Keep blabbermouth mom on a strict need-to-share basis
Q: My mother cannot keep a secret, no matter how much I impress upon her the necessity.
The most recent situation came when I sent her an email thanking her for something and letting her know I was seven weeks pregnant. Remembering who she was, I quickly sent a follow-up email begging her not to tell people. Within hours, I received a congratulatory text from my sister-in-law.
I sent my mother an email illustrating exactly why I found this upsetting and also called her to discuss it. She apologized profusely and promised never to do it again.
And then last night, she accidentally included me in an email to my cousin; the last words were, in parentheses, "Don't tell her I told you, I got told off for shouting it out to other family members."
This is not the first time she has done this sort of thing. When my husband and I eloped a few months before our small reception, she asked me point-blank if we'd already gotten married. I replied, "Yes, but please don't tell people." She agreed and then (I'm not kidding) promptly walked into the house and called her sister.
Talking to her firmly but nicely doesn't work. Howling at her doesn't work. What do I do?
My husband says, "Never tell her anything ever again that you don't want everyone to know," which is a painful thing — it makes me sad that I can't share things with my own mother. I have told her this. It is also painful that she seems to have zero respect for my judgment. I'm not sure how to proceed, but I am incredibly frustrated.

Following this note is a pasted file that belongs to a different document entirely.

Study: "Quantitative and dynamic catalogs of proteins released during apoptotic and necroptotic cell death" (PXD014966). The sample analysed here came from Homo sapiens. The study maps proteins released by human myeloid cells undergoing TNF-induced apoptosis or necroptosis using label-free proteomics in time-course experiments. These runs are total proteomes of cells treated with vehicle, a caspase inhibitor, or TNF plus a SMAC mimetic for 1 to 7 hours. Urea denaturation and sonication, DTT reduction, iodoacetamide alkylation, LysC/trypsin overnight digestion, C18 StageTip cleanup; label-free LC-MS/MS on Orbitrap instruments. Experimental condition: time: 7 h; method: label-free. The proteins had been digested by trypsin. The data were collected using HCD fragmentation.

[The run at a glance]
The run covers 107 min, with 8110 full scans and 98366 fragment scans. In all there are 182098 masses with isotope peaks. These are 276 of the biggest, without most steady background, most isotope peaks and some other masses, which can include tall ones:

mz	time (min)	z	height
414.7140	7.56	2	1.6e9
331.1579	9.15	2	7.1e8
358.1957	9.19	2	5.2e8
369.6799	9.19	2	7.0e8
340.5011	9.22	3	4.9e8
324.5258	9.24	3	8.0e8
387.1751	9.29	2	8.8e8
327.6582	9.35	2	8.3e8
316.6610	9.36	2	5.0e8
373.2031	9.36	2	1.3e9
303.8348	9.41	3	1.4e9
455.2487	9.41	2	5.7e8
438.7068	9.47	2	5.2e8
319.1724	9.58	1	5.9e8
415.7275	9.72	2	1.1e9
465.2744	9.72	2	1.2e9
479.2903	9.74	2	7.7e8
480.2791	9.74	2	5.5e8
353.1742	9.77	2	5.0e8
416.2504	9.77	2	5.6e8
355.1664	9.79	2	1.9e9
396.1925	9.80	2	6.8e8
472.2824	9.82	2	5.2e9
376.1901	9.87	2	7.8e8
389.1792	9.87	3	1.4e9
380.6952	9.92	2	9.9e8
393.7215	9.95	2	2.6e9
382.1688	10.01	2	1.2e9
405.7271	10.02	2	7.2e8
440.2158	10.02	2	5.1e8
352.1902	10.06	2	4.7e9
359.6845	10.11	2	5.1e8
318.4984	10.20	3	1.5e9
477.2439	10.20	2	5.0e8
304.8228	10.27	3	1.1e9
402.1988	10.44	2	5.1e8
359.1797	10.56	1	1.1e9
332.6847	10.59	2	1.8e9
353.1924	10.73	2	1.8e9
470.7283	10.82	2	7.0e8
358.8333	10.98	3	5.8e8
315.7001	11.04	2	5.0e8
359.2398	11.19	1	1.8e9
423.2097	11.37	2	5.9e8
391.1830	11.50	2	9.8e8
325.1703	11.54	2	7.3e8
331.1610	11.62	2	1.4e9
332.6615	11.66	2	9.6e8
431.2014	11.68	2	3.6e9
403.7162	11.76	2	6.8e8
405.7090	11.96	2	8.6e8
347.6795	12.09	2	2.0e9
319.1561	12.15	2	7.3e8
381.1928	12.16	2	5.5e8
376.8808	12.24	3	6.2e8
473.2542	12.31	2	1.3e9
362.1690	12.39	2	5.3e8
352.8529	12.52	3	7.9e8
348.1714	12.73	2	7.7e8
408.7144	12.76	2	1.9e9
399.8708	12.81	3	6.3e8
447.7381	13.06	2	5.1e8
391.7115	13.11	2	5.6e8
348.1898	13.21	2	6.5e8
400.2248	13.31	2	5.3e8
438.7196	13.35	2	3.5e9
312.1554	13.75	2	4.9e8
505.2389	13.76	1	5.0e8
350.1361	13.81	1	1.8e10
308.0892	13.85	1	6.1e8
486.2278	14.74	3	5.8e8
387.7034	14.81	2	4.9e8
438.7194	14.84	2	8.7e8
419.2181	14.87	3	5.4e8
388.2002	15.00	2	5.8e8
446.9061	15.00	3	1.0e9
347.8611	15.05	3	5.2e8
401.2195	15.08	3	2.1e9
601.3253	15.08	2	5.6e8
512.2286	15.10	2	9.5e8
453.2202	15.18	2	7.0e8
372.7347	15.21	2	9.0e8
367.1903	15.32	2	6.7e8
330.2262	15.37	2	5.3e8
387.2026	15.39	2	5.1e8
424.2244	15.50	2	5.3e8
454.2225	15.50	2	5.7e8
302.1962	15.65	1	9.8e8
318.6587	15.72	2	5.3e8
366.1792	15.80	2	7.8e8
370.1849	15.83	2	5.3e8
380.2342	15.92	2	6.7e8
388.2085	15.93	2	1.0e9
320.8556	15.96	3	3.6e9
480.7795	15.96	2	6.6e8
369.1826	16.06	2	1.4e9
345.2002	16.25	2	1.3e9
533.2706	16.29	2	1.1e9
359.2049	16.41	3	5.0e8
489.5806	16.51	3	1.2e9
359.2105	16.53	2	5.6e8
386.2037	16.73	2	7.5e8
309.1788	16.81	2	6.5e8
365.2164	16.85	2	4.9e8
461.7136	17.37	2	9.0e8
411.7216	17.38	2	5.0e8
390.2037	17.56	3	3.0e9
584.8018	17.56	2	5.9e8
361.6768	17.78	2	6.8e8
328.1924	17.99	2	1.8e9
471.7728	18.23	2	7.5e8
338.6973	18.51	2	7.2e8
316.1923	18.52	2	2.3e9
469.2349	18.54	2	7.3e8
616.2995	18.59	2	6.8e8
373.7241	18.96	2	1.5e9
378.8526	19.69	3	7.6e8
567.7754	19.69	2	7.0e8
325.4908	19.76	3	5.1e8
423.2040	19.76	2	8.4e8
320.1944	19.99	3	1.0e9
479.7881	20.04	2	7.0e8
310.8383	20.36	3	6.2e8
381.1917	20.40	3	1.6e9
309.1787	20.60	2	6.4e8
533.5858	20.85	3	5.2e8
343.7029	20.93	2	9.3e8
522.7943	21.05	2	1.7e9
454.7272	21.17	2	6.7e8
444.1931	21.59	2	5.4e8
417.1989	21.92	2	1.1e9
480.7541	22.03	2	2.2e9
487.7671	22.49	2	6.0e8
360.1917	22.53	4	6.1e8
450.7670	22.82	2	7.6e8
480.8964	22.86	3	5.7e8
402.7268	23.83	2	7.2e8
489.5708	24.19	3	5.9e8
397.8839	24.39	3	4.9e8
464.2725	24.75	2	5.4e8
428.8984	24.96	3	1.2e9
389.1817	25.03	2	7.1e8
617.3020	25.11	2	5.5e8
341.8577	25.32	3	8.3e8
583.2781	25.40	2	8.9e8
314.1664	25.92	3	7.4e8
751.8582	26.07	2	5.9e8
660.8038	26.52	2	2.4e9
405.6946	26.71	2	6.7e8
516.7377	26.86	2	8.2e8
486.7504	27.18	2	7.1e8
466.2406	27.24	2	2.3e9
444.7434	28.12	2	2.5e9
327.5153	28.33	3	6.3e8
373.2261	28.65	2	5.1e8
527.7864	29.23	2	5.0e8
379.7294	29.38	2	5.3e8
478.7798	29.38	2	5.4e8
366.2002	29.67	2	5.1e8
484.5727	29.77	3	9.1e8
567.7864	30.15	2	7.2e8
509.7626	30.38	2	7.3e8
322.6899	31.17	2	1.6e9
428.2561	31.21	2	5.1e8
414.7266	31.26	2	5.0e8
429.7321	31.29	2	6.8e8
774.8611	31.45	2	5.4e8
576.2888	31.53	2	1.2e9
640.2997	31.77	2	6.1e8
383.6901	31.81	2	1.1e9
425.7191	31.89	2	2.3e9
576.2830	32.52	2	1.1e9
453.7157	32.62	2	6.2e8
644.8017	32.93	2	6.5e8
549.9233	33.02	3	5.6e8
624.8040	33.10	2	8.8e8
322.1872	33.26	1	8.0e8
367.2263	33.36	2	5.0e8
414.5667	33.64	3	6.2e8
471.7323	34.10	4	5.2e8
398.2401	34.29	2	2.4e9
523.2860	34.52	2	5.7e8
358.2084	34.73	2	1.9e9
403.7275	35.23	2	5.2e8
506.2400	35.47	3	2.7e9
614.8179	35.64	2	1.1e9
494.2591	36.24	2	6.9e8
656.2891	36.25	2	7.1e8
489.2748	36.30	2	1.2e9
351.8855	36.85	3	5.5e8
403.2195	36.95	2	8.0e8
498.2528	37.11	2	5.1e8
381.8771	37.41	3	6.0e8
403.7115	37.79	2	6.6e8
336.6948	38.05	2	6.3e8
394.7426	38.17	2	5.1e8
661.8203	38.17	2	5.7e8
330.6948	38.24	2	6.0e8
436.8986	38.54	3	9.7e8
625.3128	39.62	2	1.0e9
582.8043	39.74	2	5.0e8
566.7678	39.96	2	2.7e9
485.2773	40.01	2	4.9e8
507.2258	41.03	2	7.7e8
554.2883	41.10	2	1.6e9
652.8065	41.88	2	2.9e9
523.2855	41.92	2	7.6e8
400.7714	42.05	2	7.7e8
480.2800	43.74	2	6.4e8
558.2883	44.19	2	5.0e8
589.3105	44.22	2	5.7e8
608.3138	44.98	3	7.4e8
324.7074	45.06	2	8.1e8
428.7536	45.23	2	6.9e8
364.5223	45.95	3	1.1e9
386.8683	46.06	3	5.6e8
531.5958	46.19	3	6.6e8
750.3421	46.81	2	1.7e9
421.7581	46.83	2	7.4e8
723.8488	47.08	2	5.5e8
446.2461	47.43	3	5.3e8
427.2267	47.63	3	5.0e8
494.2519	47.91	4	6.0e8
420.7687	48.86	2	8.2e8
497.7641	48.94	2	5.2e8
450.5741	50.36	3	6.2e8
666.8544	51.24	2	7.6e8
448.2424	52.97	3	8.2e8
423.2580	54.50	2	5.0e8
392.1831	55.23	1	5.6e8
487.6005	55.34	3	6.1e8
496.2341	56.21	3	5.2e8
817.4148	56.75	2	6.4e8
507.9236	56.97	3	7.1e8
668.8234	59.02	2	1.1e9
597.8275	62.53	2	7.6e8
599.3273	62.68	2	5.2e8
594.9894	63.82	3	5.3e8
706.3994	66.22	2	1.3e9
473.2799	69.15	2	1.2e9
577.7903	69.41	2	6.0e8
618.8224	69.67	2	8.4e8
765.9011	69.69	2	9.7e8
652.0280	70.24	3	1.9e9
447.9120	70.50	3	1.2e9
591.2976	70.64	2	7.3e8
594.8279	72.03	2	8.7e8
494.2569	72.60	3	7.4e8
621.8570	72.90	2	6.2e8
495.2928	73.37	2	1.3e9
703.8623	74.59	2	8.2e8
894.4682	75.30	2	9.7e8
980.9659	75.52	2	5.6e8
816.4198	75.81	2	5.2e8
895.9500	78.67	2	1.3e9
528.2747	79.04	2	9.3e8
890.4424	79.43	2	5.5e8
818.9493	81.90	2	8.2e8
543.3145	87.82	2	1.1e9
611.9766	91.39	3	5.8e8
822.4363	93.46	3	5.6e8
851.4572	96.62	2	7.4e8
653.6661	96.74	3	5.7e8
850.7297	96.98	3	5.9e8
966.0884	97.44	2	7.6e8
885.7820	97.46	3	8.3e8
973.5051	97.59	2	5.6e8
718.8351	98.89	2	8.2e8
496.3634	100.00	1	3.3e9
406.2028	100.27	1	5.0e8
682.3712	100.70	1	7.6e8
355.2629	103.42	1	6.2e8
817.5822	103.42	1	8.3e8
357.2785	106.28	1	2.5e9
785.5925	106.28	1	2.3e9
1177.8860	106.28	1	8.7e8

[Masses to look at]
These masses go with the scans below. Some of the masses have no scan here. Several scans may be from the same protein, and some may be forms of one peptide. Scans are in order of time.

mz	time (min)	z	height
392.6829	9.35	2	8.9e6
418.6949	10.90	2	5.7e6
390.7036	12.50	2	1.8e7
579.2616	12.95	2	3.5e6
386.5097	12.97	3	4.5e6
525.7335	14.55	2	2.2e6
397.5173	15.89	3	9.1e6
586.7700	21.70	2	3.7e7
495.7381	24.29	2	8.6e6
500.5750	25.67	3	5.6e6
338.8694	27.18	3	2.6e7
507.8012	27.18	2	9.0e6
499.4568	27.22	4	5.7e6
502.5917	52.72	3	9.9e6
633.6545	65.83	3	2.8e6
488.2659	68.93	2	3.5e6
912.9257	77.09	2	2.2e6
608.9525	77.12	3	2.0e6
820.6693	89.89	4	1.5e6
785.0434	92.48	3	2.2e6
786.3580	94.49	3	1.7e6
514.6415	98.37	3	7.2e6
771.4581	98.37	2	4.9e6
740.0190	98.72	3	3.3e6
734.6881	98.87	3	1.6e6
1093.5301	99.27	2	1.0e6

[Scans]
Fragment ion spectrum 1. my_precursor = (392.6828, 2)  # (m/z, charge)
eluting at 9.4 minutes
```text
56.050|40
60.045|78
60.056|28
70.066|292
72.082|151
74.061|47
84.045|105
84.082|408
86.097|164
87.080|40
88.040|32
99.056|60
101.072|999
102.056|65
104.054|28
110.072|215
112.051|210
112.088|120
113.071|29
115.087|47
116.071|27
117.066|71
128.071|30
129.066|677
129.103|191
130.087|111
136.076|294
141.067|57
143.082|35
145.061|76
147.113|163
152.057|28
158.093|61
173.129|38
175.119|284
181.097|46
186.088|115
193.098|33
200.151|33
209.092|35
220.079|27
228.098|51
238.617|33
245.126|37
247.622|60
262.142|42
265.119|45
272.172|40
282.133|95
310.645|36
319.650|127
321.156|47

A: We don't get to design people to our specifications, even when we feel justified in requesting a change, even when both parties would arguably benefit from it. Whether it's the best case and your mom just has impulse-control problems, or she has a controlling streak that turns your private news into her power currency — a common worst case, best not taken personally as "zero respect for my judgment" — the fact remains that you don't have final say in what she says. Never will.
So: Never tell her anything ever again that you don't want everyone to know.
But while your husband is correct, you're not correct in interpreting it to mean only that you "can't share things with my own mother." That's but one of the choices it offers.
The other choice is for you to share your news knowing she's going to broadcast it. I understand wanting to keep your early pregnancy private — it's your business, it's possible you'll miscarry, I get it. The 12-week embargo is practically law. But is it really the end of the world to have people know you're pregnant? Or does it sound more like the end of the world to go the rest of your life not sharing big news with Mom?
This is how I suggest you view your mom from now on — as a binary choice where you decide, case-by-case, which sounds more like the end of the world. If it helps, flip it to a positive: "Which is more valuable to me right now, telling Mom, or my privacy?" When you can't have both, you choose the one you want more.